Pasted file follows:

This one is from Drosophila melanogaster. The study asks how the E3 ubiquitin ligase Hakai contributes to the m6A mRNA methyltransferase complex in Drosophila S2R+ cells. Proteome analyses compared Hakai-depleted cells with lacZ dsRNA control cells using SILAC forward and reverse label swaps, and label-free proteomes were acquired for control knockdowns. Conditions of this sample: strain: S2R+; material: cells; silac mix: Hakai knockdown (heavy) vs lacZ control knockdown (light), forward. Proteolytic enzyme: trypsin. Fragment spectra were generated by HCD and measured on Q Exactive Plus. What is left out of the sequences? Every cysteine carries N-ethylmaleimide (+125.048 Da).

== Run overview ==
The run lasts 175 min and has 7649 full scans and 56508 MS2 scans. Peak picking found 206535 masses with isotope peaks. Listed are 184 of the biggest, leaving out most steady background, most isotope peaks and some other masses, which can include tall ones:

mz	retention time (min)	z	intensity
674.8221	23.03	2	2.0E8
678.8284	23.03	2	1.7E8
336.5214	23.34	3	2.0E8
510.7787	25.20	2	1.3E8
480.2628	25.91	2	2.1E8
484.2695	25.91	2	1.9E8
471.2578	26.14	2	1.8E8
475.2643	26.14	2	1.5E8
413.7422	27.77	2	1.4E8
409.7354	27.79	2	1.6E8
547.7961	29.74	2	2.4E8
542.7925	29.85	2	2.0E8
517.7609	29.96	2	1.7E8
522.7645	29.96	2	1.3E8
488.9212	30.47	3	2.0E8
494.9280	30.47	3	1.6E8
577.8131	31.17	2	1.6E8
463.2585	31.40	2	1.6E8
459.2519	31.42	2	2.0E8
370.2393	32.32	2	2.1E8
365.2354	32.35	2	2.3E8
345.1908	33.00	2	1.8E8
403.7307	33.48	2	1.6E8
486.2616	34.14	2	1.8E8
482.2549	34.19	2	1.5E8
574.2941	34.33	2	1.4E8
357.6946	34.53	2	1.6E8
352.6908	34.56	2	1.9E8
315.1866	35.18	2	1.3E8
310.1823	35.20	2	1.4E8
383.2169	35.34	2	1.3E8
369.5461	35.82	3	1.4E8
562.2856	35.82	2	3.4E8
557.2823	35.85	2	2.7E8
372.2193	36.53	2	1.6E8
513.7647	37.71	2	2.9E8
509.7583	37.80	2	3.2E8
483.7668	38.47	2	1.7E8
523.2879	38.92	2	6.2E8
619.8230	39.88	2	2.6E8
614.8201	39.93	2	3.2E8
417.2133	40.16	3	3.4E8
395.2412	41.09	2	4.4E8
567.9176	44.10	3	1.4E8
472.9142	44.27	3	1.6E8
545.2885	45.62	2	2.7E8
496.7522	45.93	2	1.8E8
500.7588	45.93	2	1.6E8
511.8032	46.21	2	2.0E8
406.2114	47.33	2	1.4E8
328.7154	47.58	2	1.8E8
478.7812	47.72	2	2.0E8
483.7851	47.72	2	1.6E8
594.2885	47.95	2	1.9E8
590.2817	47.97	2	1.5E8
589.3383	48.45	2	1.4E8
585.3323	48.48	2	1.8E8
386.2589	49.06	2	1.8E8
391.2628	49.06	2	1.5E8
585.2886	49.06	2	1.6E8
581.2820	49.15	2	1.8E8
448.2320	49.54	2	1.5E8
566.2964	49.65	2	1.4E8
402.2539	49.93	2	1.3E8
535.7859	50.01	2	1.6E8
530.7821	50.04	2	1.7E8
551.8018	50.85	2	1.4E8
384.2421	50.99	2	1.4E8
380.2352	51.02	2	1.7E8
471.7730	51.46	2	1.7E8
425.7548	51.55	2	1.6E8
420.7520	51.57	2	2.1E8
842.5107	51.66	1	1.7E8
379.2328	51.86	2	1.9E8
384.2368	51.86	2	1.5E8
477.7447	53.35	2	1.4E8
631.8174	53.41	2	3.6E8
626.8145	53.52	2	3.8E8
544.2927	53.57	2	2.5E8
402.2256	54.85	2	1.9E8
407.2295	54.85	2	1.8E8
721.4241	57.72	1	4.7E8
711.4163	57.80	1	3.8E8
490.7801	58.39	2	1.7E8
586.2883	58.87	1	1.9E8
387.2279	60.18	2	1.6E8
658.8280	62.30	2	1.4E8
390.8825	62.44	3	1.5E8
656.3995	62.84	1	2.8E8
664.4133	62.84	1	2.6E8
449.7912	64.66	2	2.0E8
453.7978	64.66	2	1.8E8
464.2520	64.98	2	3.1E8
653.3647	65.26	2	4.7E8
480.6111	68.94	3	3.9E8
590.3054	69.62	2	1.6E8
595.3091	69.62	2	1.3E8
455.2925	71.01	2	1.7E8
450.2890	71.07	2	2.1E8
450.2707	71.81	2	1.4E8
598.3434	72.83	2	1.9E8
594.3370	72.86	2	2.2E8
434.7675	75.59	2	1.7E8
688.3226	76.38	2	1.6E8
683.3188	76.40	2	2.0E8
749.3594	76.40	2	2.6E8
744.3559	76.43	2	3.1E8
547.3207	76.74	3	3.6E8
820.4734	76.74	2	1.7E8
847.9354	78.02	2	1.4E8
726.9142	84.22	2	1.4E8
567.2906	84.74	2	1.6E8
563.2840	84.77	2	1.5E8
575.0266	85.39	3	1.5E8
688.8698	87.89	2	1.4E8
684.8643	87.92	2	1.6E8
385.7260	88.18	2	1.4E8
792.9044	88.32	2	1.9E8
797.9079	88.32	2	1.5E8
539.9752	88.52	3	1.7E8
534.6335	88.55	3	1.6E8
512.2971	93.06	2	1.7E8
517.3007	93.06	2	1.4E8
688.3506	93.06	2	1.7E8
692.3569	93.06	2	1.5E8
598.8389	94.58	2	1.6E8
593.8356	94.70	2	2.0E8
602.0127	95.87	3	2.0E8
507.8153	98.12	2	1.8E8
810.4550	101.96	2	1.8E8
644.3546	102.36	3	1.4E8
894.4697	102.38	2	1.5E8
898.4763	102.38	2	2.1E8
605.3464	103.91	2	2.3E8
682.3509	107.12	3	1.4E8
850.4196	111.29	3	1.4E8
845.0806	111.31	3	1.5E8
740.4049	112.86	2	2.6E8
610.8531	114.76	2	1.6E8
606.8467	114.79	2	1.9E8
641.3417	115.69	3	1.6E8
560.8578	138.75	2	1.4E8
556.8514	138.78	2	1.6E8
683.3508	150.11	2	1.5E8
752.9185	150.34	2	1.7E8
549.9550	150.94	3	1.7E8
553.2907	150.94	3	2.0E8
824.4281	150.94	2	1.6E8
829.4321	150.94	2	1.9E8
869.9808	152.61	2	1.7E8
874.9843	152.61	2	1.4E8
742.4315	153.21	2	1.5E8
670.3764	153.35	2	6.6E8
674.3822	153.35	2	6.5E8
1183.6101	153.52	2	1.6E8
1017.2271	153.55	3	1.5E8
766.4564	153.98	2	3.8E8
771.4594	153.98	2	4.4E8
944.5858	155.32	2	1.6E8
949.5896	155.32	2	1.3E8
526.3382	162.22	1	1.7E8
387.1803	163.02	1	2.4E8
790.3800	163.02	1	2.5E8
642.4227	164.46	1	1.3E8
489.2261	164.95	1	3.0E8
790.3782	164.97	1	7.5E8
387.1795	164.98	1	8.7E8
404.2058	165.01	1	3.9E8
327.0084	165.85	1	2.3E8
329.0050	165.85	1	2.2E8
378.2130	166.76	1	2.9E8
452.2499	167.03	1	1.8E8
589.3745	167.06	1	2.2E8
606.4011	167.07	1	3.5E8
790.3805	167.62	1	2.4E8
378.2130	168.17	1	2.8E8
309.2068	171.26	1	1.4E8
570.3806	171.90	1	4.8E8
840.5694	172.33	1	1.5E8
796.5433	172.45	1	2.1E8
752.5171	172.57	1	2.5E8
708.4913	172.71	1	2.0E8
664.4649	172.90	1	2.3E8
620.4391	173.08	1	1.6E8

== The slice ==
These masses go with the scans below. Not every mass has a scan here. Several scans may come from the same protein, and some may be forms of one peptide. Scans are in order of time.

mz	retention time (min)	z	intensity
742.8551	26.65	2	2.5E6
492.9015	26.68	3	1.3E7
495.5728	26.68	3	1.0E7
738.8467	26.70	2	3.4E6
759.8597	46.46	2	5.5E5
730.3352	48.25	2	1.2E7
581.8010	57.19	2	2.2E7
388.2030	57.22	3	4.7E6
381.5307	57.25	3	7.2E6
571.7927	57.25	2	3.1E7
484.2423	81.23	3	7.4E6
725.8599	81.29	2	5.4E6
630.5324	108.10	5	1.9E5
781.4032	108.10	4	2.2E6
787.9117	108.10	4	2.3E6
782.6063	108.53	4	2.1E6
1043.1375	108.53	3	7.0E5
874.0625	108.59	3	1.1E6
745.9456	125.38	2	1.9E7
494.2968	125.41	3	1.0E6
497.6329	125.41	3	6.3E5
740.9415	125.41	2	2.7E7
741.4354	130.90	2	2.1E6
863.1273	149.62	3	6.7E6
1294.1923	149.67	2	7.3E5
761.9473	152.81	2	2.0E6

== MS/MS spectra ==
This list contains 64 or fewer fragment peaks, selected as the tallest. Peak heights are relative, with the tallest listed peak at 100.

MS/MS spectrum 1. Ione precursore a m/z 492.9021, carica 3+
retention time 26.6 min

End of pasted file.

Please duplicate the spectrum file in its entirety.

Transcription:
This one is from Drosophila melanogaster. The study asks how the E3 ubiquitin ligase Hakai contributes to the m6A mRNA methyltransferase complex in Drosophila S2R+ cells. Proteome analyses compared Hakai-depleted cells with lacZ dsRNA control cells using SILAC forward and reverse label swaps, and label-free proteomes were acquired for control knockdowns. Conditions of this sample: strain: S2R+; material: cells; silac mix: Hakai knockdown (heavy) vs lacZ control knockdown (light), forward. Proteolytic enzyme: trypsin. Fragment spectra were generated by HCD and measured on Q Exactive Plus. What is left out of the sequences? Every cysteine carries N-ethylmaleimide (+125.048 Da).

== Run overview ==
The run lasts 175 min and has 7649 full scans and 56508 MS2 scans. Peak picking found 206535 masses with isotope peaks. Listed are 184 of the biggest, leaving out most steady background, most isotope peaks and some other masses, which can include tall ones:

mz	retention time (min)	z	intensity
674.8221	23.03	2	2.0E8
678.8284	23.03	2	1.7E8
336.5214	23.34	3	2.0E8
510.7787	25.20	2	1.3E8
480.2628	25.91	2	2.1E8
484.2695	25.91	2	1.9E8
471.2578	26.14	2	1.8E8
475.2643	26.14	2	1.5E8
413.7422	27.77	2	1.4E8
409.7354	27.79	2	1.6E8
547.7961	29.74	2	2.4E8
542.7925	29.85	2	2.0E8
517.7609	29.96	2	1.7E8
522.7645	29.96	2	1.3E8
488.9212	30.47	3	2.0E8
494.9280	30.47	3	1.6E8
577.8131	31.17	2	1.6E8
463.2585	31.40	2	1.6E8
459.2519	31.42	2	2.0E8
370.2393	32.32	2	2.1E8
365.2354	32.35	2	2.3E8
345.1908	33.00	2	1.8E8
403.7307	33.48	2	1.6E8
486.2616	34.14	2	1.8E8
482.2549	34.19	2	1.5E8
574.2941	34.33	2	1.4E8
357.6946	34.53	2	1.6E8
352.6908	34.56	2	1.9E8
315.1866	35.18	2	1.3E8
310.1823	35.20	2	1.4E8
383.2169	35.34	2	1.3E8
369.5461	35.82	3	1.4E8
562.2856	35.82	2	3.4E8
557.2823	35.85	2	2.7E8
372.2193	36.53	2	1.6E8
513.7647	37.71	2	2.9E8
509.7583	37.80	2	3.2E8
483.7668	38.47	2	1.7E8
523.2879	38.92	2	6.2E8
619.8230	39.88	2	2.6E8
614.8201	39.93	2	3.2E8
417.2133	40.16	3	3.4E8
395.2412	41.09	2	4.4E8
567.9176	44.10	3	1.4E8
472.9142	44.27	3	1.6E8
545.2885	45.62	2	2.7E8
496.7522	45.93	2	1.8E8
500.7588	45.93	2	1.6E8
511.8032	46.21	2	2.0E8
406.2114	47.33	2	1.4E8
328.7154	47.58	2	1.8E8
478.7812	47.72	2	2.0E8
483.7851	47.72	2	1.6E8
594.2885	47.95	2	1.9E8
590.2817	47.97	2	1.5E8
589.3383	48.45	2	1.4E8
585.3323	48.48	2	1.8E8
386.2589	49.06	2	1.8E8
391.2628	49.06	2	1.5E8
585.2886	49.06	2	1.6E8
581.2820	49.15	2	1.8E8
448.2320	49.54	2	1.5E8
566.2964	49.65	2	1.4E8
402.2539	49.93	2	1.3E8
535.7859	50.01	2	1.6E8
530.7821	50.04	2	1.7E8
551.8018	50.85	2	1.4E8
384.2421	50.99	2	1.4E8
380.2352	51.02	2	1.7E8
471.7730	51.46	2	1.7E8
425.7548	51.55	2	1.6E8
420.7520	51.57	2	2.1E8
842.5107	51.66	1	1.7E8
379.2328	51.86	2	1.9E8
384.2368	51.86	2	1.5E8
477.7447	53.35	2	1.4E8
631.8174	53.41	2	3.6E8
626.8145	53.52	2	3.8E8
544.2927	53.57	2	2.5E8
402.2256	54.85	2	1.9E8
407.2295	54.85	2	1.8E8
721.4241	57.72	1	4.7E8
711.4163	57.80	1	3.8E8
490.7801	58.39	2	1.7E8
586.2883	58.87	1	1.9E8
387.2279	60.18	2	1.6E8
658.8280	62.30	2	1.4E8
390.8825	62.44	3	1.5E8
656.3995	62.84	1	2.8E8
664.4133	62.84	1	2.6E8
449.7912	64.66	2	2.0E8
453.7978	64.66	2	1.8E8
464.2520	64.98	2	3.1E8
653.3647	65.26	2	4.7E8
480.6111	68.94	3	3.9E8
590.3054	69.62	2	1.6E8
595.3091	69.62	2	1.3E8
455.2925	71.01	2	1.7E8
450.2890	71.07	2	2.1E8
450.2707	71.81	2	1.4E8
598.3434	72.83	2	1.9E8
594.3370	72.86	2	2.2E8
434.7675	75.59	2	1.7E8
688.3226	76.38	2	1.6E8
683.3188	76.40	2	2.0E8
749.3594	76.40	2	2.6E8
744.3559	76.43	2	3.1E8
547.3207	76.74	3	3.6E8
820.4734	76.74	2	1.7E8
847.9354	78.02	2	1.4E8
726.9142	84.22	2	1.4E8
567.2906	84.74	2	1.6E8
563.2840	84.77	2	1.5E8
575.0266	85.39	3	1.5E8
688.8698	87.89	2	1.4E8
684.8643	87.92	2	1.6E8
385.7260	88.18	2	1.4E8
792.9044	88.32	2	1.9E8
797.9079	88.32	2	1.5E8
539.9752	88.52	3	1.7E8
534.6335	88.55	3	1.6E8
512.2971	93.06	2	1.7E8
517.3007	93.06	2	1.4E8
688.3506	93.06	2	1.7E8
692.3569	93.06	2	1.5E8
598.8389	94.58	2	1.6E8
593.8356	94.70	2	2.0E8
602.0127	95.87	3	2.0E8
507.8153	98.12	2	1.8E8
810.4550	101.96	2	1.8E8
644.3546	102.36	3	1.4E8
894.4697	102.38	2	1.5E8
898.4763	102.38	2	2.1E8
605.3464	103.91	2	2.3E8
682.3509	107.12	3	1.4E8
850.4196	111.29	3	1.4E8
845.0806	111.31	3	1.5E8
740.4049	112.86	2	2.6E8
610.8531	114.76	2	1.6E8
606.8467	114.79	2	1.9E8
641.3417	115.69	3	1.6E8
560.8578	138.75	2	1.4E8
556.8514	138.78	2	1.6E8
683.3508	150.11	2	1.5E8
752.9185	150.34	2	1.7E8
549.9550	150.94	3	1.7E8
553.2907	150.94	3	2.0E8
824.4281	150.94	2	1.6E8
829.4321	150.94	2	1.9E8
869.9808	152.61	2	1.7E8
874.9843	152.61	2	1.4E8
742.4315	153.21	2	1.5E8
670.3764	153.35	2	6.6E8
674.3822	153.35	2	6.5E8
1183.6101	153.52	2	1.6E8
1017.2271	153.55	3	1.5E8
766.4564	153.98	2	3.8E8
771.4594	153.98	2	4.4E8
944.5858	155.32	2	1.6E8
949.5896	155.32	2	1.3E8
526.3382	162.22	1	1.7E8
387.1803	163.02	1	2.4E8
790.3800	163.02	1	2.5E8
642.4227	164.46	1	1.3E8
489.2261	164.95	1	3.0E8
790.3782	164.97	1	7.5E8
387.1795	164.98	1	8.7E8
404.2058	165.01	1	3.9E8
327.0084	165.85	1	2.3E8
329.0050	165.85	1	2.2E8
378.2130	166.76	1	2.9E8
452.2499	167.03	1	1.8E8
589.3745	167.06	1	2.2E8
606.4011	167.07	1	3.5E8
790.3805	167.62	1	2.4E8
378.2130	168.17	1	2.8E8
309.2068	171.26	1	1.4E8
570.3806	171.90	1	4.8E8
840.5694	172.33	1	1.5E8
796.5433	172.45	1	2.1E8
752.5171	172.57	1	2.5E8
708.4913	172.71	1	2.0E8
664.4649	172.90	1	2.3E8
620.4391	173.08	1	1.6E8

== The slice ==
These masses go with the scans below. Not every mass has a scan here. Several scans may come from the same protein, and some may be forms of one peptide. Scans are in order of time.

mz	retention time (min)	z	intensity
742.8551	26.65	2	2.5E6
492.9015	26.68	3	1.3E7
495.5728	26.68	3	1.0E7
738.8467	26.70	2	3.4E6
759.8597	46.46	2	5.5E5
730.3352	48.25	2	1.2E7
581.8010	57.19	2	2.2E7
388.2030	57.22	3	4.7E6
381.5307	57.25	3	7.2E6
571.7927	57.25	2	3.1E7
484.2423	81.23	3	7.4E6
725.8599	81.29	2	5.4E6
630.5324	108.10	5	1.9E5
781.4032	108.10	4	2.2E6
787.9117	108.10	4	2.3E6
782.6063	108.53	4	2.1E6
1043.1375	108.53	3	7.0E5
874.0625	108.59	3	1.1E6
745.9456	125.38	2	1.9E7
494.2968	125.41	3	1.0E6
497.6329	125.41	3	6.3E5
740.9415	125.41	2	2.7E7
741.4354	130.90	2	2.1E6
863.1273	149.62	3	6.7E6
1294.1923	149.67	2	7.3E5
761.9473	152.81	2	2.0E6

== MS/MS spectra ==
This list contains 64 or fewer fragment peaks, selected as the tallest. Peak heights are relative, with the tallest listed peak at 100.

MS/MS spectrum 1. Ione precursore a m/z 492.9021, carica 3+
retention time 26.6 min